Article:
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Bahamas 'On Pace' For 2008 Stopover Levels In 6 Months

By NEIL HARTNELL

Tribune Business Editor

AIR arrivals to the Bahamas are likely to match 2008 pre-recession levels "in six months at the pace we're going", the director-general of tourism said yesterday, telling Tribune Business that the extension of the 'Air Credit' promotion three weeks ago had generated bookings equivalent to almost 6,000 stopover arrivals.

Describing the first eight months of 2008, prior to the Lehman Brothers collapse, as "our best year in quite a while", David Johnson said the Bahamian tourism industry was "very close" to matching those levels, especially on higher yielding stopover arrivals, although more work was required.

He was speaking after Tribune Business obtained Ministry of Tourism data showing that, for January 2012, air arrivals were up 9.9 per cent year-over-year at 89,407, compared to 81,339 in 2010 - a weak comparative, given the snowstorms that impacted travel to the Bahamas from its core US east coast markets.

For January 2012, New Providence air arrivals were ahead 11.8 per cent at 68,308, compared to 61,080 in 2010, while those to Grand Bahama were up 13.1 per cent, albeit at a much lower level of 9,589.

Gary Young, the Ministry of Tourism's director of research and statistics, confirmed to Tribune Business that for the year to end-February 2012, air arrivals were 11 per ahead year-over-year. For March, based on preliminary data, air arrivals/stopovers were up 11.4 per cent on 2011 comparisons, Mr Young added.

All this appears to indicate a steadily improving tourism and hotel industry picture, given the seeming recovery in the all-important air arrivals and stopovers market, the tourists in this segment being the higher yielding big spenders who account for the bulk of annual tourist expenditure.

Yet, distinctly unimpressed, was retired banker Al Jarrett, who disclosed to Tribune Business that data he had obtained from the Ministry of Tourism showed that the Bahamas received 110,909 stopover visitors/air arrivals in February 2012.

While acknowledging that air arrivals levels through the 2012 first quarter to end-March were "9-10 per cent higher than last year", Mr Jarrett argued that they were "about 10.5 per cent lower than in the 2008 first quarter". He said the Bahamas attracted 403,413 air arrivals then.

"They're way behind where they should be if they want to get to that [2008] level," Mr Jarrett, who is an economic adviser/analyst for the Progressive Liberal Party (PLP), told Tribune Business. "While the hotel numbers may be looking good, and better than the first quarter of last year - they were down 7 per cent last year - they're still far away from the pre-recession first quarter.

"Even though airlift increased by 10 per cent this year, in terms of air traffic number of seats, they'd have to have flight occupancy rates of 85-90 per cent to hit pre-recession levels. We've got a long way to go, and 2012 is not as good as you think."

Not surprisingly, Mr Johnson disagreed, telling Tribune Business that the air arrivals and other numbers were "nearer to 2008" than what others were suggesting.

"2008 was our best year in a while. We're very close to 2008 levels, but are not quite there. At the pace we're going, we'll probably be there at pre-recession levels in six months. That's my estimate, and the estimate in the Ministry of Tourism," Mr Johnson said.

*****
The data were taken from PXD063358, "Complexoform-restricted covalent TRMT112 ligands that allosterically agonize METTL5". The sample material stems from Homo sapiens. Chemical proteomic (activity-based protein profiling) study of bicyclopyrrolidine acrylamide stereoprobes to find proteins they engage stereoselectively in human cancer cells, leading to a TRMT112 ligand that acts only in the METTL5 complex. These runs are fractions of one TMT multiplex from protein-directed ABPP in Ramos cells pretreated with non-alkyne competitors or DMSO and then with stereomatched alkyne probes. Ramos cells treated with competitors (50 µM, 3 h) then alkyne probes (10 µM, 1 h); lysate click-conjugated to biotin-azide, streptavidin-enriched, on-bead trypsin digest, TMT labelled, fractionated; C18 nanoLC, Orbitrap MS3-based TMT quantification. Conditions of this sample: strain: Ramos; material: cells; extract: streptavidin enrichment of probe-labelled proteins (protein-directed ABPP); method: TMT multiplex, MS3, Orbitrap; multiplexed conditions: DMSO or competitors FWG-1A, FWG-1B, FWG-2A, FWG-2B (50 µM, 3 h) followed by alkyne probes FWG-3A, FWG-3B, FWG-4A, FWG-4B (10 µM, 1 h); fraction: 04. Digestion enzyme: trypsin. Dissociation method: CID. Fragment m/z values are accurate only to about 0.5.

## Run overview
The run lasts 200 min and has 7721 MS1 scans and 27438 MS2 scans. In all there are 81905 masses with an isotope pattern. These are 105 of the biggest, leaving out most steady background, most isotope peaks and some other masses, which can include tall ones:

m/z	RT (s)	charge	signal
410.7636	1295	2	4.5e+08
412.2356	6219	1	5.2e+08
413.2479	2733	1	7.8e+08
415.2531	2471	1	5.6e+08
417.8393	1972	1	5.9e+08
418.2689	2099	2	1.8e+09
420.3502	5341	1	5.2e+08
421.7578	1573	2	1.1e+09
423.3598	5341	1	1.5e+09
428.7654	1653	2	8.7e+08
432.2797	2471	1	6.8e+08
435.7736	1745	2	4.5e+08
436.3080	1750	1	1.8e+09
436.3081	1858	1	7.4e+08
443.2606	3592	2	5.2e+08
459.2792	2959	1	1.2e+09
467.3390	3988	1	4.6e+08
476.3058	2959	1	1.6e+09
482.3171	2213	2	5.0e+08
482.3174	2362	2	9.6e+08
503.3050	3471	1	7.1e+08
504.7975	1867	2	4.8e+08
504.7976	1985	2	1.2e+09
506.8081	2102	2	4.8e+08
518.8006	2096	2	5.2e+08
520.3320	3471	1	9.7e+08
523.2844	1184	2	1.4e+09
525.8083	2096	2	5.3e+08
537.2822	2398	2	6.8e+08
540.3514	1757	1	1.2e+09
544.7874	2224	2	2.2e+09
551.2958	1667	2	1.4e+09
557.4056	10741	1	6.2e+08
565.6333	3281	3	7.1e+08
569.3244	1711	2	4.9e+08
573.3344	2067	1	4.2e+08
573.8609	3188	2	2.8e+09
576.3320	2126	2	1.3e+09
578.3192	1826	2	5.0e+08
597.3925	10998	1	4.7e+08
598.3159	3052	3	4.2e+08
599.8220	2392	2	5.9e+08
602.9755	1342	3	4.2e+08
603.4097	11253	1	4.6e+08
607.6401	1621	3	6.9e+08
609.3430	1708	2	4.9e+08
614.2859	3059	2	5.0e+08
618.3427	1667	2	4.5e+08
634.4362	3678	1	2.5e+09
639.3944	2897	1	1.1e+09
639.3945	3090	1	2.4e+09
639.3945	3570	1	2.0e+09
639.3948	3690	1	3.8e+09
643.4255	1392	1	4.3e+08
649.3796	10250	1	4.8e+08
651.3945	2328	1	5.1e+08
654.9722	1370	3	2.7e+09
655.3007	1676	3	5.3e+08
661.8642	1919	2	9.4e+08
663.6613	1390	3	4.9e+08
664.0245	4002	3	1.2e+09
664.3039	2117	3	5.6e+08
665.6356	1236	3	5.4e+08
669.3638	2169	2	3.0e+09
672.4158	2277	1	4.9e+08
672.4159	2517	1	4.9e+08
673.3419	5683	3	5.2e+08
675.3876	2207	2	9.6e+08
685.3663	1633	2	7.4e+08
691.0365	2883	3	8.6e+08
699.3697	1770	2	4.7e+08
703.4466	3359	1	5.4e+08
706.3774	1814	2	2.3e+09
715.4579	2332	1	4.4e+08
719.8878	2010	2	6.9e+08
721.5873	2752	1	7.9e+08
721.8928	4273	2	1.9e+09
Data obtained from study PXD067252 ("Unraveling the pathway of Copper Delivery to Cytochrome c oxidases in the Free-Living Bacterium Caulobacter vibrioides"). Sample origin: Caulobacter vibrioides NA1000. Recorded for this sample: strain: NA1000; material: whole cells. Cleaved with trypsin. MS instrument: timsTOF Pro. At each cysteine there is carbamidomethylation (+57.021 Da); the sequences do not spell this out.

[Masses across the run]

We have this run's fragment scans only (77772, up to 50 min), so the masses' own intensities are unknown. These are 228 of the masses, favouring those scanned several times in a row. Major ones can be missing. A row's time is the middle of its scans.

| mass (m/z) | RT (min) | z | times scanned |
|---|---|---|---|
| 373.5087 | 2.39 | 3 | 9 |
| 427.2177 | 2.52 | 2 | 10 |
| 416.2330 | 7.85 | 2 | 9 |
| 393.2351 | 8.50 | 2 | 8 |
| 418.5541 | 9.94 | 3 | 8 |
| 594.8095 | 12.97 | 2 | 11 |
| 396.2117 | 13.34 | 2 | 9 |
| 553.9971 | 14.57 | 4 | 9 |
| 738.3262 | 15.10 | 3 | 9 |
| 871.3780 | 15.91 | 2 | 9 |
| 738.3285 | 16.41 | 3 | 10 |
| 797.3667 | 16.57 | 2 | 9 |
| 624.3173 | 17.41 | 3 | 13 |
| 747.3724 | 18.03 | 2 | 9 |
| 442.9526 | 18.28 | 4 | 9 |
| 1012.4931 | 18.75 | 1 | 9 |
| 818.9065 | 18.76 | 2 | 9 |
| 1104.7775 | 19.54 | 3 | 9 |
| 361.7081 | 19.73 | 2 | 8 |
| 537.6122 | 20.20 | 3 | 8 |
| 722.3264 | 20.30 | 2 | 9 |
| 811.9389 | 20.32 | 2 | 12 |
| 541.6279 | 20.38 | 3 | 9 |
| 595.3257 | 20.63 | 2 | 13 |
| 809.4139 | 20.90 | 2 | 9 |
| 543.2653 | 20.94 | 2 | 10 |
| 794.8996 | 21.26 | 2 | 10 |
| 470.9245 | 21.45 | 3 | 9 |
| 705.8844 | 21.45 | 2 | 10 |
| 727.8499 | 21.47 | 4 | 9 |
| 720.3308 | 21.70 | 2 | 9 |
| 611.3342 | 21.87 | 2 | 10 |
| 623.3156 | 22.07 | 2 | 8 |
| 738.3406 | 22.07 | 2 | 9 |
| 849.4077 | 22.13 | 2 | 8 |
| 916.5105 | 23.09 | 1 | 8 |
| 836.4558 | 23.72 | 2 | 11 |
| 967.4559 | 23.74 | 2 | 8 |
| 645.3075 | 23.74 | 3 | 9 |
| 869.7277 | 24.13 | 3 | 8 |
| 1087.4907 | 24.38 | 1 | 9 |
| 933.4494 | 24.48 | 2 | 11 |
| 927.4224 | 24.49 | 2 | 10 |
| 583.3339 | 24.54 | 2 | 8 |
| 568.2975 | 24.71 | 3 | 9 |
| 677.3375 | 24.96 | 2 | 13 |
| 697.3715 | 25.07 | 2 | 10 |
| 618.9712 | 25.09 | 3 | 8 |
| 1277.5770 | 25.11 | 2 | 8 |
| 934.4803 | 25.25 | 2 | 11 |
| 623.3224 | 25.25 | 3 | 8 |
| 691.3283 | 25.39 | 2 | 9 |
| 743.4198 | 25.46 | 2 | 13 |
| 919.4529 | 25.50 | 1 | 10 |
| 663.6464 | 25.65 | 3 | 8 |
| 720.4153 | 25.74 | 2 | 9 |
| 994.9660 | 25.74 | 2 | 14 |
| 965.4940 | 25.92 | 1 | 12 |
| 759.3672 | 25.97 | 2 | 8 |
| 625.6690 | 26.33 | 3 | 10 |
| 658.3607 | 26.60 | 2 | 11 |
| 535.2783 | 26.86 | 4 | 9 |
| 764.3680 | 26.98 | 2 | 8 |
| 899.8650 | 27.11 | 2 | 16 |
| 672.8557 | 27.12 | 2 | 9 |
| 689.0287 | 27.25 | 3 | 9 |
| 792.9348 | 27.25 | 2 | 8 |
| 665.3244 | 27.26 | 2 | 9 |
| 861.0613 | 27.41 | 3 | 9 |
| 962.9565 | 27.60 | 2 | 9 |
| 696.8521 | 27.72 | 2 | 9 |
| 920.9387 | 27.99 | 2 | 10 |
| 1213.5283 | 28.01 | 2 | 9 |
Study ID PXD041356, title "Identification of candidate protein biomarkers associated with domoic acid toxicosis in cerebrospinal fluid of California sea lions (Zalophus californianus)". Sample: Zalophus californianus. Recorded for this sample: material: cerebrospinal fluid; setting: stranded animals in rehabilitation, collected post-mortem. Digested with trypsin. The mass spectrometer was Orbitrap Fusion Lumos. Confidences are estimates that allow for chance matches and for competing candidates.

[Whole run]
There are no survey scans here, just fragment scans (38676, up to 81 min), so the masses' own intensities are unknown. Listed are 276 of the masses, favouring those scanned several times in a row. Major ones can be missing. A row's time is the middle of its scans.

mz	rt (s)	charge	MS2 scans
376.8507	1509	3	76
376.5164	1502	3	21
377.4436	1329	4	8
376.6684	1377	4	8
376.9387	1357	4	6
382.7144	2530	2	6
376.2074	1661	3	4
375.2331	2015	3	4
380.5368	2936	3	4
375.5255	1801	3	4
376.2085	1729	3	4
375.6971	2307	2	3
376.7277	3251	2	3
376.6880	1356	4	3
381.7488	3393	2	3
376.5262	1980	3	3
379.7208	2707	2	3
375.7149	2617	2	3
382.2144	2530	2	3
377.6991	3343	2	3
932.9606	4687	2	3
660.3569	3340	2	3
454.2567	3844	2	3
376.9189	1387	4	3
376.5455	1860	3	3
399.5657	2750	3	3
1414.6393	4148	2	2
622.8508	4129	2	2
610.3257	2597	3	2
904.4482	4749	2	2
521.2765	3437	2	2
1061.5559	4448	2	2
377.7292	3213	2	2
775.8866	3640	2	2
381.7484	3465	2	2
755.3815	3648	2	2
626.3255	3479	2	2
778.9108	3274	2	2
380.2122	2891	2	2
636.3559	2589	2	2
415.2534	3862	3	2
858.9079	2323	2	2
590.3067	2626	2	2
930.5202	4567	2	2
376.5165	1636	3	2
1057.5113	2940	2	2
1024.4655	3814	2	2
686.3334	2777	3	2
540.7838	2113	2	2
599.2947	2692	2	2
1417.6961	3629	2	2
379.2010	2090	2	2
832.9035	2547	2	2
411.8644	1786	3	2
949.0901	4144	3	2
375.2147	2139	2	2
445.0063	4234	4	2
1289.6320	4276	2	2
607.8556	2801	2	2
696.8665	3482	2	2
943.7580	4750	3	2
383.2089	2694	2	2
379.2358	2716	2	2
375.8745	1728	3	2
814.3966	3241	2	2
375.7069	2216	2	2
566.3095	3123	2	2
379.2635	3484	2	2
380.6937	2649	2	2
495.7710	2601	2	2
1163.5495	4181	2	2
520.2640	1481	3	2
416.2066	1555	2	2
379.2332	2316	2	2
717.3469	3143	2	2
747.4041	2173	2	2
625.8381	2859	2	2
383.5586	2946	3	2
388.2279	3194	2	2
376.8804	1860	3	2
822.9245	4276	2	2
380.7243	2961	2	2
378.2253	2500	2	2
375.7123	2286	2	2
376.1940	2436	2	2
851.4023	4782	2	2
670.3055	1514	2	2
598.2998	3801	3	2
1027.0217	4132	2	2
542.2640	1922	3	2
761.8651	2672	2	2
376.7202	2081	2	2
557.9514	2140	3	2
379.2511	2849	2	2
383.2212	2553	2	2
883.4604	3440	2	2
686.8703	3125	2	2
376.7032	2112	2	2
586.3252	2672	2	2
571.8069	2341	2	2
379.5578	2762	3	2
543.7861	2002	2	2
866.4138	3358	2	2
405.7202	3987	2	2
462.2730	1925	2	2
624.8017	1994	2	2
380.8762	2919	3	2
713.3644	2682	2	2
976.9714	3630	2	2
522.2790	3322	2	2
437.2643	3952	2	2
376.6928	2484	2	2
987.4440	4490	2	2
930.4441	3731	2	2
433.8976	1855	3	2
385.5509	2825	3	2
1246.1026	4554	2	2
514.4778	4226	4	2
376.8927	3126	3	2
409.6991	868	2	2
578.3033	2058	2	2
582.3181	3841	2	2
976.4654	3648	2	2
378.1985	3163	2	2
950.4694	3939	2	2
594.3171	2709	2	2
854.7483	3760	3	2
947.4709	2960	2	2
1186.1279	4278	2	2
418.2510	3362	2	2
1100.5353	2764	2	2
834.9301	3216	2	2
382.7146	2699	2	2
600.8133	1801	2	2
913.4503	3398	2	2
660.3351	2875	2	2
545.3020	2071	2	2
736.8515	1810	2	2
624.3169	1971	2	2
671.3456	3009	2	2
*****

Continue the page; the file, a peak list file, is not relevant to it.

Explaining the increase in air arrivals, the tourism director-general told Tribune Business that the Bahamas' cherished group stopover business had "returned to our major properties". Another factor was Freeport.

"We think we've bottomed out in Grand Bahama, and are beginning to show an upturn in airlift in the first quarter," Mr Johnson added. "Overall, in the Family Islands the winter is looking better than last winter. The boating traffic has picked up, increased and rebounded."

While real estate and housing had yet to recover, Mr Johnson said other sectors of the US economy were showing signs of improvement, and consumers seemed to have more money available and better access to credit.

"I think we are seeing better times ahead and the worst is behind us," he told Tribune Business. "We need to make sure fuel costs do not get out of hand, and it looks like they are set to drop back.

"We need a number of things to fall into line to be successful, but the Bahamas is well-positioned with its proximity to the US, and we continue to be very aggressive in stimulating lower cost air travel - although we are doing it artificially."

This refers to the two-tiered Air Credit incentive, one at $400 and $250, depending on length of stay. Noting that the market had "responded very strongly" to the promotion, Mr Johnson said "the individual leisure traveller market surged in terms of bookings" after it was extended three weeks ago.

"We just extended it about three weeks ago, and generated over 2,700 bookings," he added. "That's 2.3 passengers, so it's close to 6,000 passengers. The consumer is still shopping and value conscious, and the Bahamas is still popular if prices are attractive." Under the Air Credit promotion's processes, hotels providing the discounts are ultimately reimbursed by a combination of the Ministry of Tourism and the respective Promotions Boards.

And, with European visitors accounting for just 5-6 per cent of the Bahamas' market, Mr Johnson said this nation was "not reeling" from the slowdown in that continent, unlike southern Caribbean nations that were more reliant on it.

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